Providers' affiliation, insurance and collusion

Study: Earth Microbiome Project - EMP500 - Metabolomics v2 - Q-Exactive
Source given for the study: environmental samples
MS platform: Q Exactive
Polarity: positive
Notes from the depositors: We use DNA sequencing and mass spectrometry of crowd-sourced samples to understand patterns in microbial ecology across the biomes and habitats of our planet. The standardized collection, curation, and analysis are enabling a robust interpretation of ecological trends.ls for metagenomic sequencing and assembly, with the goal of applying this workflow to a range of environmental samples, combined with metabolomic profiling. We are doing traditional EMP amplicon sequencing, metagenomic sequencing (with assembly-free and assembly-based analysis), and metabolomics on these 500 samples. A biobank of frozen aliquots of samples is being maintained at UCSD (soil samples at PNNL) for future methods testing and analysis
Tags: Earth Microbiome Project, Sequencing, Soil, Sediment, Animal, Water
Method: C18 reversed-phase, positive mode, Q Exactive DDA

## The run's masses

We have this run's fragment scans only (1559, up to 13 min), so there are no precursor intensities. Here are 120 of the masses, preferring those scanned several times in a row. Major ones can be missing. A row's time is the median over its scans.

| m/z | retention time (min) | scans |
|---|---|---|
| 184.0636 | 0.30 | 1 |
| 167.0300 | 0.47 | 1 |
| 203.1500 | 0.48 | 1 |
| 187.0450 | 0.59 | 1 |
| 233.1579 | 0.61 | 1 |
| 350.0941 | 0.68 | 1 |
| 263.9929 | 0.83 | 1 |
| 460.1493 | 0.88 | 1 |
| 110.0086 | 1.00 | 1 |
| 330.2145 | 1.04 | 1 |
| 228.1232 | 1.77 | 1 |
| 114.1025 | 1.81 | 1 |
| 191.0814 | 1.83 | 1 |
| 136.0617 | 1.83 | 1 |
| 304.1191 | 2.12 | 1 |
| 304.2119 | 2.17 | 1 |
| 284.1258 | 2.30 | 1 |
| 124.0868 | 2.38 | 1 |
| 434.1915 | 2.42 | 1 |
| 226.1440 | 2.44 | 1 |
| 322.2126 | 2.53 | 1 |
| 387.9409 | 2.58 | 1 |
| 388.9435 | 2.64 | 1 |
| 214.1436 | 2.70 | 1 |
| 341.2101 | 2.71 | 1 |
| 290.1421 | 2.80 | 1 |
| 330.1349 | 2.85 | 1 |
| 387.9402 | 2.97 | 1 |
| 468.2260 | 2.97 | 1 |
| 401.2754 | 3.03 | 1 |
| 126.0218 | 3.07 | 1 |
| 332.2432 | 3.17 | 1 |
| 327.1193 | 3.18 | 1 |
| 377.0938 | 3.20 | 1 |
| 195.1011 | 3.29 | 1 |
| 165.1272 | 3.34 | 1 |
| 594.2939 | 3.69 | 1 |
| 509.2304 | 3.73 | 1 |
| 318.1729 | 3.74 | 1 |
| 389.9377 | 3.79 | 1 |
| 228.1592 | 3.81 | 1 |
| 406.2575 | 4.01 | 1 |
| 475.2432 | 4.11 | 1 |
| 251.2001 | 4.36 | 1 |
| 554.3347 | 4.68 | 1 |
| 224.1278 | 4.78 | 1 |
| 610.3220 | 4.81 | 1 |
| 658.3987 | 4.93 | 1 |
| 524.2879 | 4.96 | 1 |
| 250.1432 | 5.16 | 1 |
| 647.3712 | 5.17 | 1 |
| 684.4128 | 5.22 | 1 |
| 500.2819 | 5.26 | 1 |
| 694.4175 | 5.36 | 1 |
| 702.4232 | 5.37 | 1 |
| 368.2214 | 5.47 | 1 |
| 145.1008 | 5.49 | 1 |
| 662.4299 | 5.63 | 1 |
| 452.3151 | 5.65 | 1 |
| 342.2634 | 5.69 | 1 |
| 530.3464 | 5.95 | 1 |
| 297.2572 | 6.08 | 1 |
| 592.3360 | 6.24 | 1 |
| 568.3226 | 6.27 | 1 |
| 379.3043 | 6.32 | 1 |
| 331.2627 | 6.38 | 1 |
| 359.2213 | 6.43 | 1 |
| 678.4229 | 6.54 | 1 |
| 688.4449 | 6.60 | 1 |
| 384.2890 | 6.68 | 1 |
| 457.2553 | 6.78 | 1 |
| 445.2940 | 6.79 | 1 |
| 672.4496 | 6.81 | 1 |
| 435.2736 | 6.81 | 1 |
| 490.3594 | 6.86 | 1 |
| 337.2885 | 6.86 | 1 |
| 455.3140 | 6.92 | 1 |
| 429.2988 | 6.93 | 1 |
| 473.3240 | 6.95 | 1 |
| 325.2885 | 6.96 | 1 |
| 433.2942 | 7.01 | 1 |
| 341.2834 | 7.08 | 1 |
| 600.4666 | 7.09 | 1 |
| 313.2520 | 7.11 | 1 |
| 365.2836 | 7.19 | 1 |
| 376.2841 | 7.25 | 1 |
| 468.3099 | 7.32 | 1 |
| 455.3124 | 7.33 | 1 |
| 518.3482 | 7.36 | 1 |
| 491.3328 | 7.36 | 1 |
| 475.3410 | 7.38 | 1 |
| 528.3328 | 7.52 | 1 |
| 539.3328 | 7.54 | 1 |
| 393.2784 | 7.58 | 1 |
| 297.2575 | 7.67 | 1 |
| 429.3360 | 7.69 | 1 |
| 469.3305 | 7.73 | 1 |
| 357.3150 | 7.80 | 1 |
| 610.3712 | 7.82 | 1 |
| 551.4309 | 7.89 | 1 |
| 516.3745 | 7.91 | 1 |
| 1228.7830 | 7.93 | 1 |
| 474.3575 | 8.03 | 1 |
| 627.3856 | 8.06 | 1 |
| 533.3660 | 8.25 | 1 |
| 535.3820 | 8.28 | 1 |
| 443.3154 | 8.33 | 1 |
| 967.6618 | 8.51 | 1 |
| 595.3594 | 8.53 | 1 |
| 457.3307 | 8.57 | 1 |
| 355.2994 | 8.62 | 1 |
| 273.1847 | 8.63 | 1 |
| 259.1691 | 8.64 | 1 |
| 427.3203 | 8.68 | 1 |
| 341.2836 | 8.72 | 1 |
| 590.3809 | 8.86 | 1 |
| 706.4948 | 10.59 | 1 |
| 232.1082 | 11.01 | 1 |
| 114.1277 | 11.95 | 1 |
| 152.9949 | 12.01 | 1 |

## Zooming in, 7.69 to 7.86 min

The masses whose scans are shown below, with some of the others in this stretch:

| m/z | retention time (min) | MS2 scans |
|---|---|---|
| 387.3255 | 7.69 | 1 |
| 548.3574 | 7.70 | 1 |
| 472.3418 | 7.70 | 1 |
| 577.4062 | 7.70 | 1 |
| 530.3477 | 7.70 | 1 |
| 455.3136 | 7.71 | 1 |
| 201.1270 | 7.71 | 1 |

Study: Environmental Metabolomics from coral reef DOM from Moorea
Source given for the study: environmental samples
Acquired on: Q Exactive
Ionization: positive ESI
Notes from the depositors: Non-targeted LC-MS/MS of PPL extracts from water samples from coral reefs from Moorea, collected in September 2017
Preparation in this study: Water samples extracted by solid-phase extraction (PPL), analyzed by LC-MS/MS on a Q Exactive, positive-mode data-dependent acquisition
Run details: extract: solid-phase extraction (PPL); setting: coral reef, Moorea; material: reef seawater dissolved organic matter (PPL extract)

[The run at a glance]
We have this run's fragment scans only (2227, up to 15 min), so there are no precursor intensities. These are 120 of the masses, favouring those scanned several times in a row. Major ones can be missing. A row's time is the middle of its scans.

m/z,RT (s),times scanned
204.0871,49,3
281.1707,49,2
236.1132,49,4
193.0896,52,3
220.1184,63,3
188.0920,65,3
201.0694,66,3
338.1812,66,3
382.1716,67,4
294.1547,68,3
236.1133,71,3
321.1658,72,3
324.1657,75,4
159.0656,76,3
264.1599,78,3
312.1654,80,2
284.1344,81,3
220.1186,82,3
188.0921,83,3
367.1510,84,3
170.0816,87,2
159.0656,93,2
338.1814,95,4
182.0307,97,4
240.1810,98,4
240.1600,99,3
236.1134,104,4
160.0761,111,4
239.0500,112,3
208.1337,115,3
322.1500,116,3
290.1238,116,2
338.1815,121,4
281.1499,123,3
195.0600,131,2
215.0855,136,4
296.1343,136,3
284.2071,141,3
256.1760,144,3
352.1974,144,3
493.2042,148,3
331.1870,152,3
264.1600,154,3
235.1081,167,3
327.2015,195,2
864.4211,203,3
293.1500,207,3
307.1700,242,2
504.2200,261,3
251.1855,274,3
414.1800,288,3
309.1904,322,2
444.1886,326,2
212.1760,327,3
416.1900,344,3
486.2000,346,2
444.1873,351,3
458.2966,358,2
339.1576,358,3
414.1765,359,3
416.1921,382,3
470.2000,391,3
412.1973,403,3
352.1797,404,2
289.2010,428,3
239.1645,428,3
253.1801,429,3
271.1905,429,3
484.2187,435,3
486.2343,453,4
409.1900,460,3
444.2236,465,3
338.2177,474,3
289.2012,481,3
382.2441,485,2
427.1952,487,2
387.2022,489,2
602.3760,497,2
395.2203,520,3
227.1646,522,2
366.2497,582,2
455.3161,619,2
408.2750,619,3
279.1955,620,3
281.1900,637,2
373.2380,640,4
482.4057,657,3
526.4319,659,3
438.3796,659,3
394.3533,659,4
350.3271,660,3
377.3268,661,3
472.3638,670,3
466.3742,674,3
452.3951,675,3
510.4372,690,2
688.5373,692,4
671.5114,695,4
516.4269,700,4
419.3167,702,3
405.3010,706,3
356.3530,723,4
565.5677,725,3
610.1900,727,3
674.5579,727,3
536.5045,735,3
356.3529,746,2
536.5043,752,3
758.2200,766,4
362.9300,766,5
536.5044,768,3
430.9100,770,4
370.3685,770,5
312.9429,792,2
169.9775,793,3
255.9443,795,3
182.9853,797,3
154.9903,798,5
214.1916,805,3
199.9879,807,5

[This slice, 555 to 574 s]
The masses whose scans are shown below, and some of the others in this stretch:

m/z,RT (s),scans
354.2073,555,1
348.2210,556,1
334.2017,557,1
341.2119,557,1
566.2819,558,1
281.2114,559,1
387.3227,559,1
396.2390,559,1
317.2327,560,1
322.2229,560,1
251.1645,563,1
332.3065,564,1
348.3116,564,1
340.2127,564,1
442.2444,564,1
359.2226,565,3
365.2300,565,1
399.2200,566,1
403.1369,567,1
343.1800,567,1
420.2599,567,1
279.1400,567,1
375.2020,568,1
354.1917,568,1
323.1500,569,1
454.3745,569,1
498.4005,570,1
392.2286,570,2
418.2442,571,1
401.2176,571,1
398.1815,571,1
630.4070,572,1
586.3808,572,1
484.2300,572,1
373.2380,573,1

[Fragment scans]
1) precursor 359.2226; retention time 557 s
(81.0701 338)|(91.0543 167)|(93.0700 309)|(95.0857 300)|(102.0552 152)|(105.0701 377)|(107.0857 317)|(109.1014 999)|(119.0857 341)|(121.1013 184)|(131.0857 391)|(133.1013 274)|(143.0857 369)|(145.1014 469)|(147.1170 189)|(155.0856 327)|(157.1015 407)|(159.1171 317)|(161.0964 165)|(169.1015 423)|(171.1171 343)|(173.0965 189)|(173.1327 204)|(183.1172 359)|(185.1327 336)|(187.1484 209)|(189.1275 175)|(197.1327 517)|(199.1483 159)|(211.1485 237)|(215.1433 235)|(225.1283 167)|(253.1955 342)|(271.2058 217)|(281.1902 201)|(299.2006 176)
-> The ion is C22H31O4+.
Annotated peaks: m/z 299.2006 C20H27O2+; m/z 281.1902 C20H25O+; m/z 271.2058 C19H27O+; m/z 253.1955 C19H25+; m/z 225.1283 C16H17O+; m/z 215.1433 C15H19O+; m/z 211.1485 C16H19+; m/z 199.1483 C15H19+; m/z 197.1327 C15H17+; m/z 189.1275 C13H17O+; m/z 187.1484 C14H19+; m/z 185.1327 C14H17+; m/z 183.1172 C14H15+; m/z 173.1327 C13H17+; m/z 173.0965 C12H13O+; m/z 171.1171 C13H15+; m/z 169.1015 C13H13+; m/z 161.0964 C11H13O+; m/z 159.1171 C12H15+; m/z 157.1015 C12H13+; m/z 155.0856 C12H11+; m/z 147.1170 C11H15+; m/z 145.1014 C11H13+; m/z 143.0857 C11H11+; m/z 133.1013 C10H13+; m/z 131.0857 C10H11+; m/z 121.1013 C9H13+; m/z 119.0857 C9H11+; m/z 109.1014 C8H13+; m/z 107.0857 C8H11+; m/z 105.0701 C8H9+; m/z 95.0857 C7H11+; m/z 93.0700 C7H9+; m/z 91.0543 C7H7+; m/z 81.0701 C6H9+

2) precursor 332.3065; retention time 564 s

This paper provides a theoretical analysis of the benefits for an insurance company to develop its own network of service providers when insurance fraud is characterized by collusion between policyholders and providers. In a static framework without collusion, exclusive affiliation of providers allows insurance companies to recover some market power and to lessen competition on the insurance market. This entails a decrease in the insured's welfare. However, exclusive affiliation of providers may entail a positive effect on customers' surplus when insurers and providers are engaged in a repeated relationship. In particular, while insurers must cooperate to retaliate against a fraudulent provider under non-exclusive affiliation, no cooperation is needed under exclusive affiliation. In that case, an insurer is indeed able to reduce the profit of a malevolent provider by moving to collusion-proof contracts when collusion is detected, and this threat may act as a deterrent for fraudulent activities. This possibility may supplement an inefficient judicial system: it is thus a second-best optimal anti-fraud policy.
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